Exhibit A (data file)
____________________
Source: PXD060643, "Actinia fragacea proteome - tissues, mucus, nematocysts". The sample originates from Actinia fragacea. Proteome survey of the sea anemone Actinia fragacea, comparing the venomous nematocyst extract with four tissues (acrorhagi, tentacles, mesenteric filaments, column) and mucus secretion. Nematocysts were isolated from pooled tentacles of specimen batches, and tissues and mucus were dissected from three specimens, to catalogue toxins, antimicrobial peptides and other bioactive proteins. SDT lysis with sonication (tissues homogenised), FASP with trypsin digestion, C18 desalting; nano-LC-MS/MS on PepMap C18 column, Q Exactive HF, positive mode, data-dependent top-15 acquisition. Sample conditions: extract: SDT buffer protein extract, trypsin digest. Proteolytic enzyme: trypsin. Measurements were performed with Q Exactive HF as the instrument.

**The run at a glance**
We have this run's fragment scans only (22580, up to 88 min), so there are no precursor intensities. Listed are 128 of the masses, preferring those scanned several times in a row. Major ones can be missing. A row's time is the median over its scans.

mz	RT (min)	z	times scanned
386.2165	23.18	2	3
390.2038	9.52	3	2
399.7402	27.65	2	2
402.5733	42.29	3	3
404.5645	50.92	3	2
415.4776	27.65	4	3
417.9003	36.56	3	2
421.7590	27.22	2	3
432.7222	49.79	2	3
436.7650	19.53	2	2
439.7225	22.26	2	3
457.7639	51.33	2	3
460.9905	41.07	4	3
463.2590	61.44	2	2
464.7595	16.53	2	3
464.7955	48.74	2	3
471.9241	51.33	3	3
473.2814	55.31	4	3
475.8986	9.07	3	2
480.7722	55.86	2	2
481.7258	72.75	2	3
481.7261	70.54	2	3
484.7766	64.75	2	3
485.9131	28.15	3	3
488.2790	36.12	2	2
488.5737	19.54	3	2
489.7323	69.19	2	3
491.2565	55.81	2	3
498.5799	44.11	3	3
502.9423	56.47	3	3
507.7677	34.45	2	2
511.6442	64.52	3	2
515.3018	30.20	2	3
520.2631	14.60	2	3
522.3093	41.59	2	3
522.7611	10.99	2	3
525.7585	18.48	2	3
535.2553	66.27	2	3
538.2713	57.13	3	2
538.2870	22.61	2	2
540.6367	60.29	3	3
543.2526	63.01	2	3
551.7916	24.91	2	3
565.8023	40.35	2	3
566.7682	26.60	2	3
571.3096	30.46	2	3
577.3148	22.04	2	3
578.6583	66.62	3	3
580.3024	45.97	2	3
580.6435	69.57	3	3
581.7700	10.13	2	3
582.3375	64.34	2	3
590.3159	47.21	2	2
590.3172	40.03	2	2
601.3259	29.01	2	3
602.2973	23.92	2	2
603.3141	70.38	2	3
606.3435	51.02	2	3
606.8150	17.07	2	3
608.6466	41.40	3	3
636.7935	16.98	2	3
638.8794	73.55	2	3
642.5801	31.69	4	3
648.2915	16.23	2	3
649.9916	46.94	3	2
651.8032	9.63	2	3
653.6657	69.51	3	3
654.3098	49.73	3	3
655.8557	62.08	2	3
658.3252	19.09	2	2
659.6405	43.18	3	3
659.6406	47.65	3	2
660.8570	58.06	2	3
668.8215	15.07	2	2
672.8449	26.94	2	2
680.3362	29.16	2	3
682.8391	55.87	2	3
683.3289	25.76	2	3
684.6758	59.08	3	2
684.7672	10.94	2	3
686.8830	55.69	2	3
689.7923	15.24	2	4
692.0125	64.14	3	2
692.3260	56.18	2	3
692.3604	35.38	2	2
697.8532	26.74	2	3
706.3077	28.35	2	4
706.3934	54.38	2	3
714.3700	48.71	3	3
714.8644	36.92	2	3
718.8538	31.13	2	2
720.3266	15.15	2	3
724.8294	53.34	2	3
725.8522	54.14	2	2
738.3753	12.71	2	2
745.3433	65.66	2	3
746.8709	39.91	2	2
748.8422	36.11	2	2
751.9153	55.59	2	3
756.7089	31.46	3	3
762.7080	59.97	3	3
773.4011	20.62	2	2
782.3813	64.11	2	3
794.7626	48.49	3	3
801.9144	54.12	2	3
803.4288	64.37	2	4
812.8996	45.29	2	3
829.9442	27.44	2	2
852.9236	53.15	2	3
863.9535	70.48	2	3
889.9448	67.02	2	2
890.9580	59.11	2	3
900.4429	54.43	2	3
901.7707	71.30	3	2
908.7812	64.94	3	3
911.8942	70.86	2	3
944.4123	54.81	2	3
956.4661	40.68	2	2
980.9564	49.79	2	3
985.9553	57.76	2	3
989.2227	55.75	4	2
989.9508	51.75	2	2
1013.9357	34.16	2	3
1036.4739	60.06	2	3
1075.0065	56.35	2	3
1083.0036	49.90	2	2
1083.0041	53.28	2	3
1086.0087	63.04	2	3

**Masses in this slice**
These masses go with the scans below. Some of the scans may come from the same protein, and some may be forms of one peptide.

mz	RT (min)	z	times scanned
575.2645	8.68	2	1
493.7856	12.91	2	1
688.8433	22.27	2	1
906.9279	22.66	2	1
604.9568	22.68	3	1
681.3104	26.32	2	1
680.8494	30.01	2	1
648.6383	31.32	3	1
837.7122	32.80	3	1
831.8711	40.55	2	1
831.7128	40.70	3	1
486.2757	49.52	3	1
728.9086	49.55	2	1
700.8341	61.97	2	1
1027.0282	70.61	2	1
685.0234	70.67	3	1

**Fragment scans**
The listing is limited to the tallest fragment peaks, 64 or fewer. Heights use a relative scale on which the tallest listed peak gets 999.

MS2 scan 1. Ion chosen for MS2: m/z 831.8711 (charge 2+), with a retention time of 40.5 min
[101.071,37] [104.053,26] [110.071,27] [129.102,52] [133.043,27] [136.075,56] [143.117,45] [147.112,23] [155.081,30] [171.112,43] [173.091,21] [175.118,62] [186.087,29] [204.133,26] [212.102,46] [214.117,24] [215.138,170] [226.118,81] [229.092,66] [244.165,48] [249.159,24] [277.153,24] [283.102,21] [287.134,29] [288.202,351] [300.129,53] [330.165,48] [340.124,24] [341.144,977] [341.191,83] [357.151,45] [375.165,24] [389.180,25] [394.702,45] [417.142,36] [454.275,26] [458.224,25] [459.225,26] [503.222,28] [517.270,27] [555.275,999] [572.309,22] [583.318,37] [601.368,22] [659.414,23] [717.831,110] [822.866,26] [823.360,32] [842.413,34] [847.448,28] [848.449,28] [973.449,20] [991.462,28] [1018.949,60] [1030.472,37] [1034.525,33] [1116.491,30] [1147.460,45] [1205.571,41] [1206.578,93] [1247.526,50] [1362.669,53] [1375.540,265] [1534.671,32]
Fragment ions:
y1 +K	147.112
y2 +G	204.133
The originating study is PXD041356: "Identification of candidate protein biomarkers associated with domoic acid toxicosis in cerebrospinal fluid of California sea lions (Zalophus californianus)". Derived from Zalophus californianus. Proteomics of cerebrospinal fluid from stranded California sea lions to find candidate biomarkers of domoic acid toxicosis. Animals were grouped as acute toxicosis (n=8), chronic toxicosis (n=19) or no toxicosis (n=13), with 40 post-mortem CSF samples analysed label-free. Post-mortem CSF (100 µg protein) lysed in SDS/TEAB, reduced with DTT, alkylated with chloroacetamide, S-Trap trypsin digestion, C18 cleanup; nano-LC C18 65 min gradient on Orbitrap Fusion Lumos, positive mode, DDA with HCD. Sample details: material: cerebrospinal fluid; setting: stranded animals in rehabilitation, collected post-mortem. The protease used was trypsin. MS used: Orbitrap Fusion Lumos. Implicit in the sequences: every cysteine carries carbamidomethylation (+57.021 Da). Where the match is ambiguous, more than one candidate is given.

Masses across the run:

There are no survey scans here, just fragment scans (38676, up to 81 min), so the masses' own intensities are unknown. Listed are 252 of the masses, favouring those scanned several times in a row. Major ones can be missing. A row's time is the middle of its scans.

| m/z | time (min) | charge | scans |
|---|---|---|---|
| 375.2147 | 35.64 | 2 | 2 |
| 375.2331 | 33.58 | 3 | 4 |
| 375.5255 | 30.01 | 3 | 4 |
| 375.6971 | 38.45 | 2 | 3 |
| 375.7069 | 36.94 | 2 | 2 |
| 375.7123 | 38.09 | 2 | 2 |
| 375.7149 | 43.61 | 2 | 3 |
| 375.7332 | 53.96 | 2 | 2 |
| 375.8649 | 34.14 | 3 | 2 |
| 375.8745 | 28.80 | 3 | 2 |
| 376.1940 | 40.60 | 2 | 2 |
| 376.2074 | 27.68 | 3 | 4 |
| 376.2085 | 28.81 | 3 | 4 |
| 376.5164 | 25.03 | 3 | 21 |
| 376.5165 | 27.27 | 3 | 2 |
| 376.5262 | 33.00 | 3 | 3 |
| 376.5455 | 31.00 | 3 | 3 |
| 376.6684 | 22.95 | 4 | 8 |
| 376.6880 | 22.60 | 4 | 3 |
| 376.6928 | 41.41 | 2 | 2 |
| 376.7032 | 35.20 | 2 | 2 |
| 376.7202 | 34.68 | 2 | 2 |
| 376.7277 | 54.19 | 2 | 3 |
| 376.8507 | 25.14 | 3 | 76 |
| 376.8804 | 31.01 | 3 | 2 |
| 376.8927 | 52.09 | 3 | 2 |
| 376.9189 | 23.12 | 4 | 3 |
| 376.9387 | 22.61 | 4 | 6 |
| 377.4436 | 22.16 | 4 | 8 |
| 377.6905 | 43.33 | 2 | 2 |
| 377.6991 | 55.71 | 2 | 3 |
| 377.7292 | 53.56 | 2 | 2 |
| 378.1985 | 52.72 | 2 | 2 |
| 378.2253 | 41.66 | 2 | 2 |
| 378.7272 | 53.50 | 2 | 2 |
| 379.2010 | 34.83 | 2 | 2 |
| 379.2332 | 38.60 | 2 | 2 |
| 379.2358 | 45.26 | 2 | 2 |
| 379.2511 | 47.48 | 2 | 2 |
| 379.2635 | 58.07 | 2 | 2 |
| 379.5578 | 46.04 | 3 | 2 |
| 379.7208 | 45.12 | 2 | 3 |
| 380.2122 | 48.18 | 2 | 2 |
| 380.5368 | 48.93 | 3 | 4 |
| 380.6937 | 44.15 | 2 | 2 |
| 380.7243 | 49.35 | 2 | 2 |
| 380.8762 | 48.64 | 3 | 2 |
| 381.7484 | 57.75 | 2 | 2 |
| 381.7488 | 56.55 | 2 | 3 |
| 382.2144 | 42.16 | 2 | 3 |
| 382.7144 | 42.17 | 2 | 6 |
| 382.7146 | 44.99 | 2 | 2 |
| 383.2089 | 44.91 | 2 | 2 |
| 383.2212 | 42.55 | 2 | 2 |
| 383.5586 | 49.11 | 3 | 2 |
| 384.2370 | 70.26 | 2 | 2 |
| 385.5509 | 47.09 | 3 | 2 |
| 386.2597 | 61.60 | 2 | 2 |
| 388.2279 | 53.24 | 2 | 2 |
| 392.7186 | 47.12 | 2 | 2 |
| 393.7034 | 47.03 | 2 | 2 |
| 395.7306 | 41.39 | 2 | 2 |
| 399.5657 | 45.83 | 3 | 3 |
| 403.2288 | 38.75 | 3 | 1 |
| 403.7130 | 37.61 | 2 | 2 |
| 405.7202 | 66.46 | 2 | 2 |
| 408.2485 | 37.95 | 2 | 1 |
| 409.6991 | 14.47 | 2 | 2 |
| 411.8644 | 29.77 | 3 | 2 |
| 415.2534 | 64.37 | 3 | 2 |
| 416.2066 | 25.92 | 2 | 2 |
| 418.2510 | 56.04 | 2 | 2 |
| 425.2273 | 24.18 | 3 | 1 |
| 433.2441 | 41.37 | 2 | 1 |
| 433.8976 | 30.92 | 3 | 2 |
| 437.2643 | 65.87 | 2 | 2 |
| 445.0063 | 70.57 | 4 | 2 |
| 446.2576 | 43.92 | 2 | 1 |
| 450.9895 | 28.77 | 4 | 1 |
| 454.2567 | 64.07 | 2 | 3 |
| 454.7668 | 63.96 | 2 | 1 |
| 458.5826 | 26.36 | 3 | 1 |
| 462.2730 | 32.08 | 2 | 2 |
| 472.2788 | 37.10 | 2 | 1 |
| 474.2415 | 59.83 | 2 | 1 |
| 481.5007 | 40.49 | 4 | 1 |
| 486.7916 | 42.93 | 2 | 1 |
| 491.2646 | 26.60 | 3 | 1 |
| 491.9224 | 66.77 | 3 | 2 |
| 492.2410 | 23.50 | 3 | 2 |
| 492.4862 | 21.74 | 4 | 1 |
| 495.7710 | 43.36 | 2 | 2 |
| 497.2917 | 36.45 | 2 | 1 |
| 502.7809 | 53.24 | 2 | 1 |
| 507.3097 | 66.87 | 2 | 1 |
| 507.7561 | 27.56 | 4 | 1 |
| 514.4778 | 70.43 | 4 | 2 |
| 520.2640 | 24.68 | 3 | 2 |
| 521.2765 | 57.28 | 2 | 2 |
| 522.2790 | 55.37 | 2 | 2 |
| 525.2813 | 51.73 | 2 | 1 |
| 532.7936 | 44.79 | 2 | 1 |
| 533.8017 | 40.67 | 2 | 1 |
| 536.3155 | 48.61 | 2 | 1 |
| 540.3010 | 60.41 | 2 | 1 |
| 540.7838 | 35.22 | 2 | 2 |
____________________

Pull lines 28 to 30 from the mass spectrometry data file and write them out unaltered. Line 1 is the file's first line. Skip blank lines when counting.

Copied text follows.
485.9131	28.15	3	3
488.2790	36.12	2	2
488.5737	19.54	3	2